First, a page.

Evaluating Family Change and Childhood Investments

Shuqiao Sun is the inaugural winner of the James Morgan Innovation in the Analysis of Economic Behavior Fund Award.

When 27-year-old Shuqiao Sun decided to pursue economics and statistics degrees in his native China, he never imagined that he would be completing his PhD at the University of Michigan (U-M). “But, as my studies unfolded, I came to realize that U-M is one of the best places to study social issues. I thought the school had a very unique quality of combining innovative research methods and data collection. So I decided to make a move after I graduated from Peking University,” says Sun, currently a doctoral student in U-M’s Department of Economics.

PSID - Panel Study of Income DynamicsBy a strange coincidence or perhaps even curious foreshadowing, Sun, while working as a research assistant in China, often found himself using data from the Panel Study of Income Dynamics (PSID). Directed by a dedicated group of U-M faculty, PSID is the world’s longest-running household panel survey and is now celebrating its 50th year. The longitudinal survey of a nationally representative sample of American individuals and families boasts continuous data collection since 1968. “I was amazed by PSID’s comprehensive collection of various information,” Sun says. He had read in the PSID user guide how Dr. James Morgan, the study’s founding director, fought to conduct this important national survey. “I was awestruck,” Sun recalls. Today, Sun is again in a state of astonishment, because five years after leaving China, serendipity struck and his life has intersected with the late Dr. Morgan’s in the most marvelous way. In March, he became the inaugural winner of the James Morgan Innovation in the Analysis of Economic Behavior Fund Award.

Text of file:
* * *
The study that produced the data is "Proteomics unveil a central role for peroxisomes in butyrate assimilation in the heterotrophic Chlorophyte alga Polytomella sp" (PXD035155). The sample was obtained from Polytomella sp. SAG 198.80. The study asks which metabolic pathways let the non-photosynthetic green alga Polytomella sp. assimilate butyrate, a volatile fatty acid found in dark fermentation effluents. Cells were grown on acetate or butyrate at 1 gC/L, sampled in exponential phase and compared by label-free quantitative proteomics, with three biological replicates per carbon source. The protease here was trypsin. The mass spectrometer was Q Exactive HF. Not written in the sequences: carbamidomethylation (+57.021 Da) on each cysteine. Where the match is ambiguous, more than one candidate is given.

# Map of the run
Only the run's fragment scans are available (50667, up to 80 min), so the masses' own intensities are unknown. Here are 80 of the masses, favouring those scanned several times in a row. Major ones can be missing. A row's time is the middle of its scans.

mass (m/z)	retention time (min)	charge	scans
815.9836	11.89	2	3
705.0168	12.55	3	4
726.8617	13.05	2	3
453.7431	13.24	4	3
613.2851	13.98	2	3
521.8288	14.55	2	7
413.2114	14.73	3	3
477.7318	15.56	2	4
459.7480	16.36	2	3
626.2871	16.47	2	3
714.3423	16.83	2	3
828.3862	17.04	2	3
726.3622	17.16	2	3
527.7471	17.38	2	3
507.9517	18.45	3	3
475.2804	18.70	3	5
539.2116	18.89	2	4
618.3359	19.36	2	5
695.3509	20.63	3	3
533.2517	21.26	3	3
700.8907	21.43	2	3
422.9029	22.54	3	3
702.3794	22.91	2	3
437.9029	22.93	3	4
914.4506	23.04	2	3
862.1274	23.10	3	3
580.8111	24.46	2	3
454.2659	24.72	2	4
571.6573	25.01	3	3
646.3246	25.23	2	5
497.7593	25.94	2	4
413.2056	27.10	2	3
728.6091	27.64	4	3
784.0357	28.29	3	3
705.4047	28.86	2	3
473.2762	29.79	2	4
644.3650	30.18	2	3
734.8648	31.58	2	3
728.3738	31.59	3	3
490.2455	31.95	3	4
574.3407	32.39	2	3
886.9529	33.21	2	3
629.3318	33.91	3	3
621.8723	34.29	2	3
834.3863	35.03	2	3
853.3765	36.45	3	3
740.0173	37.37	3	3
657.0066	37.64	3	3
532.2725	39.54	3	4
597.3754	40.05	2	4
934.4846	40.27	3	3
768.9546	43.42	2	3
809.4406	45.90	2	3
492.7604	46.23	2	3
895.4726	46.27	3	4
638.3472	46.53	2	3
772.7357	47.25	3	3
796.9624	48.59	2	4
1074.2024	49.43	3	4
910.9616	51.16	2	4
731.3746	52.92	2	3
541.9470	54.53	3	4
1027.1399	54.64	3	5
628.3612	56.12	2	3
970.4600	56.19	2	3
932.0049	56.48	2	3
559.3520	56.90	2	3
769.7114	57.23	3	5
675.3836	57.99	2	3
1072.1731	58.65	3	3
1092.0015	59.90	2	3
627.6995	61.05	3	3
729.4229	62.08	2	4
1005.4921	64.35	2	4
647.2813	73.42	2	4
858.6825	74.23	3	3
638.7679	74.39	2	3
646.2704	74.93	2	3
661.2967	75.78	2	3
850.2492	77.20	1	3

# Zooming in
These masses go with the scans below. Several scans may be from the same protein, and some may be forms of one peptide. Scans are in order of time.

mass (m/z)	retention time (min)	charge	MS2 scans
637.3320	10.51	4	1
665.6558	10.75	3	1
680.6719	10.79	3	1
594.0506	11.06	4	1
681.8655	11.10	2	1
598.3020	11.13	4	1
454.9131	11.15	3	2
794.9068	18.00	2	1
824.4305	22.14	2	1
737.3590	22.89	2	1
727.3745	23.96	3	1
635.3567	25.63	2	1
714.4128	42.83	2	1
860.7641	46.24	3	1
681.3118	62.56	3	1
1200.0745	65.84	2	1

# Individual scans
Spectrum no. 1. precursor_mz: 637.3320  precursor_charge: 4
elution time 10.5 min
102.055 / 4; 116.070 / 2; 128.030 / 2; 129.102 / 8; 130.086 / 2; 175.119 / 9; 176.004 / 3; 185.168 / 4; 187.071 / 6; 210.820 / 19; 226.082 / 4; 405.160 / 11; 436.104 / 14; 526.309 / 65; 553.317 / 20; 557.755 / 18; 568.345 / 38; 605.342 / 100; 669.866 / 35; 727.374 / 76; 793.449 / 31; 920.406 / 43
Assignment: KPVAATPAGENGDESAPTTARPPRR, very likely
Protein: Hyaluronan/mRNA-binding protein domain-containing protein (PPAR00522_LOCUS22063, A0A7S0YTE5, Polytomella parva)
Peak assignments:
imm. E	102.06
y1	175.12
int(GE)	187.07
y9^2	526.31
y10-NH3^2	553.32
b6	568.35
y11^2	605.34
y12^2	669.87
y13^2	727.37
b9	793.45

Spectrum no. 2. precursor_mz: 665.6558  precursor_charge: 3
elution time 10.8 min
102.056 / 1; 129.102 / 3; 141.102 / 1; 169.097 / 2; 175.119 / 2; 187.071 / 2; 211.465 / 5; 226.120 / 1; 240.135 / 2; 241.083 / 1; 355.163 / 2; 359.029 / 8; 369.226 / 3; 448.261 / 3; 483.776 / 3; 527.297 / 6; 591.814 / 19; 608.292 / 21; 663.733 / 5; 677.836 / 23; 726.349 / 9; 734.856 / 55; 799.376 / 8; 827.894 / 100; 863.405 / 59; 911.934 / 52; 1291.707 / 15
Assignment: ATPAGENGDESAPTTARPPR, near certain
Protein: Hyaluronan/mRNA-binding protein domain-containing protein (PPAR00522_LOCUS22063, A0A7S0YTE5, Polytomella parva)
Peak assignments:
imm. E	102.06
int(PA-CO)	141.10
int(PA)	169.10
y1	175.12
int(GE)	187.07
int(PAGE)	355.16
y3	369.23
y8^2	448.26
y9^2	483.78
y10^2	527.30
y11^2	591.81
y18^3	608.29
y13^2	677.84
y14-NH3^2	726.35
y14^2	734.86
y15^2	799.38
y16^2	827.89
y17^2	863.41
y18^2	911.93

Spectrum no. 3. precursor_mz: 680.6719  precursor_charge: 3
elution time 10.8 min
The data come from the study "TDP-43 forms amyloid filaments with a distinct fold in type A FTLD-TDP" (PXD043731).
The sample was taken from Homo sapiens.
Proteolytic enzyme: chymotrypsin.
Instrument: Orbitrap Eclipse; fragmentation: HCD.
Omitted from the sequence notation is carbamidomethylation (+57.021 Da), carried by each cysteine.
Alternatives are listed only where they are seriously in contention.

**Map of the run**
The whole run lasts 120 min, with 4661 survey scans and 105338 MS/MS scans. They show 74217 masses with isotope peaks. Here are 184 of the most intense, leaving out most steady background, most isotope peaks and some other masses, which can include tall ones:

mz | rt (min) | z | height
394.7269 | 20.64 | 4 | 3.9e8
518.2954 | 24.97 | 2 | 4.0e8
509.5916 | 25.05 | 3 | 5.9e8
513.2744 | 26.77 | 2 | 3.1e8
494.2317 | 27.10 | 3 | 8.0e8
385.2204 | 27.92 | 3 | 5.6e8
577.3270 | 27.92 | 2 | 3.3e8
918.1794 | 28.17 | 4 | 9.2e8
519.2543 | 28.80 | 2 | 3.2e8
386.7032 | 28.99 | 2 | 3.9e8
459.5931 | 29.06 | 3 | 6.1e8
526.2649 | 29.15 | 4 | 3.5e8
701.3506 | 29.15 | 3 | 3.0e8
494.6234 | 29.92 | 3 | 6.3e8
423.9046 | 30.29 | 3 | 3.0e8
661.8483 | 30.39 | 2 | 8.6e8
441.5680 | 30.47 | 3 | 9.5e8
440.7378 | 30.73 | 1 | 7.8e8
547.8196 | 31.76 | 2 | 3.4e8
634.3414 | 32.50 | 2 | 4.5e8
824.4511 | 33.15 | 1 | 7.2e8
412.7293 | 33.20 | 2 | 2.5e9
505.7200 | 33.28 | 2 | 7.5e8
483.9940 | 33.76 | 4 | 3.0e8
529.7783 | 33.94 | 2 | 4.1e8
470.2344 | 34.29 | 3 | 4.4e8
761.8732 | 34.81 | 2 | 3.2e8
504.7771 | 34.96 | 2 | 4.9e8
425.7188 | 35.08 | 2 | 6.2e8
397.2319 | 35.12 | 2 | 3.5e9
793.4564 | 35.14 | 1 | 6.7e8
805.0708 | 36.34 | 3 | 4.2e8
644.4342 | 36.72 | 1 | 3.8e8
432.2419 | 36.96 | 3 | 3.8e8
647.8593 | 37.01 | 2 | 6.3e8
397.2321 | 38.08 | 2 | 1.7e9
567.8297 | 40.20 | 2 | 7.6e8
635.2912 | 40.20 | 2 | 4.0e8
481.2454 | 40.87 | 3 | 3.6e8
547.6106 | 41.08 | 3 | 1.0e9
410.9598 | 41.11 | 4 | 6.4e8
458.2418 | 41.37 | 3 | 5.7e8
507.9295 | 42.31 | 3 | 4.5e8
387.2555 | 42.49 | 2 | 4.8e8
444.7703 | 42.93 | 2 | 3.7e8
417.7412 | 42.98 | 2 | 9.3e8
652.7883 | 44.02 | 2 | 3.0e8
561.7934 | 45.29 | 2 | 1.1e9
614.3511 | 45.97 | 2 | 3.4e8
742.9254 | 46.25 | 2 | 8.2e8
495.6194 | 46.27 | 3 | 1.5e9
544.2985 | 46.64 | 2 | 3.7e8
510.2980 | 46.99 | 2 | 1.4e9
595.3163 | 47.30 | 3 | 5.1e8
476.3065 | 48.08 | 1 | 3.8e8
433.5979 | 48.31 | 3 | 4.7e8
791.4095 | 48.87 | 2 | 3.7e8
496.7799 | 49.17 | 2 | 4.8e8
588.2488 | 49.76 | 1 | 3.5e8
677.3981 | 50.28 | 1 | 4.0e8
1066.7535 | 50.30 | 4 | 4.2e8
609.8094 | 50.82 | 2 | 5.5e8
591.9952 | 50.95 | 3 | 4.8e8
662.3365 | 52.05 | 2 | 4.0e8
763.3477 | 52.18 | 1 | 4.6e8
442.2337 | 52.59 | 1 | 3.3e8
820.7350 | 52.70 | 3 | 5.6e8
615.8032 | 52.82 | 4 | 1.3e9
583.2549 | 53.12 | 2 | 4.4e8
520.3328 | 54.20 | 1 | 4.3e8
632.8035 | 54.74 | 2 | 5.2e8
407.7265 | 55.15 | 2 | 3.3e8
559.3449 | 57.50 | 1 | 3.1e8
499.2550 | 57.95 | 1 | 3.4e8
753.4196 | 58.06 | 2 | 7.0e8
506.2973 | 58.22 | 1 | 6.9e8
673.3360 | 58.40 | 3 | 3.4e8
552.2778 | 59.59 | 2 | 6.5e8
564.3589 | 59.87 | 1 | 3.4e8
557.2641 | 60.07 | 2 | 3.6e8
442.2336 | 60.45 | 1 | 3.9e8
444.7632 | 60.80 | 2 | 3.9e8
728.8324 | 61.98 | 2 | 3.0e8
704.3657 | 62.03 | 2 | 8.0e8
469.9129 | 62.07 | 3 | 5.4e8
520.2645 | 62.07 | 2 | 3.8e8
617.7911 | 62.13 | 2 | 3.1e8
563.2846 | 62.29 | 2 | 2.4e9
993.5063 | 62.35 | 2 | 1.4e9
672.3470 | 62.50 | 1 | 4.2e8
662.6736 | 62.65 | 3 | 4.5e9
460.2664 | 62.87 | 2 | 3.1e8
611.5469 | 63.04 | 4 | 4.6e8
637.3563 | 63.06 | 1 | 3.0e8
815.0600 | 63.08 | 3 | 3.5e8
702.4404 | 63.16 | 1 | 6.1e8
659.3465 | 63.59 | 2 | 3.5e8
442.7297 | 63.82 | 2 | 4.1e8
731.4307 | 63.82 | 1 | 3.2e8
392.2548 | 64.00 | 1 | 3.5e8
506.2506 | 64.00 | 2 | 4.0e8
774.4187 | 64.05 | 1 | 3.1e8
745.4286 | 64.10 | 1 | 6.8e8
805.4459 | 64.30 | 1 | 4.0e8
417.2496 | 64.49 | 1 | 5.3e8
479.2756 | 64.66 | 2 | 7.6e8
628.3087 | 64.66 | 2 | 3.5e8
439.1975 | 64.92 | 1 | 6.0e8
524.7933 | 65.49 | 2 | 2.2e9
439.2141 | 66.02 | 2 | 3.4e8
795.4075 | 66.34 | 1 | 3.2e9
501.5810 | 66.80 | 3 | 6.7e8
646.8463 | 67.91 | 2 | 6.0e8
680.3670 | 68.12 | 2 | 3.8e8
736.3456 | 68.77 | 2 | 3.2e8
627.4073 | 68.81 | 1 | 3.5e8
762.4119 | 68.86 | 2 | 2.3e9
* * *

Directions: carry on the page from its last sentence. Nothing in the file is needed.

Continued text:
Shuqiao Sun (left) with Janet Morgan at the PSID 50th Anniversary Celebration. Photo by Michael McIntyre/ISR.

Although Sun was unable to personally thank Dr. Morgan, he attended PSID’s 50th anniversary dinner and Dr. Morgan’s memorial service in April. “I met Dr. Morgan’s children and expressed my sincere gratitude to his daughter Janet. I told her that I was deeply humbled and honored,” he says. Sun also recalls that the event was very emotional and that he was moved by the stories of Dr. Morgan’s life as a loving father and a pioneering scholar. Dr. Morgan arrived at U-M in 1949 as a postdoctoral fellow in economics and was one of the founding members of the Institute for Social Research (ISR). In addition to PSID, he is famed for starting SEARCH, the first data mining program. After an illustrious 38-year career at U-M, during which Dr. Morgan was elected to the National Academy of Sciences, he retired with distinction as research scientist emeritus and professor emeritus of economics. With the help of his family, Dr. Morgan, who passed in January at age 99, established the award as a way to help young scholars and encourage further use of PSID. “After he retired, he stayed engaged with the institute and argued economics until he died,” Janet Morgan says. “My father never bragged about his work, so I’m glad that he is being honored.”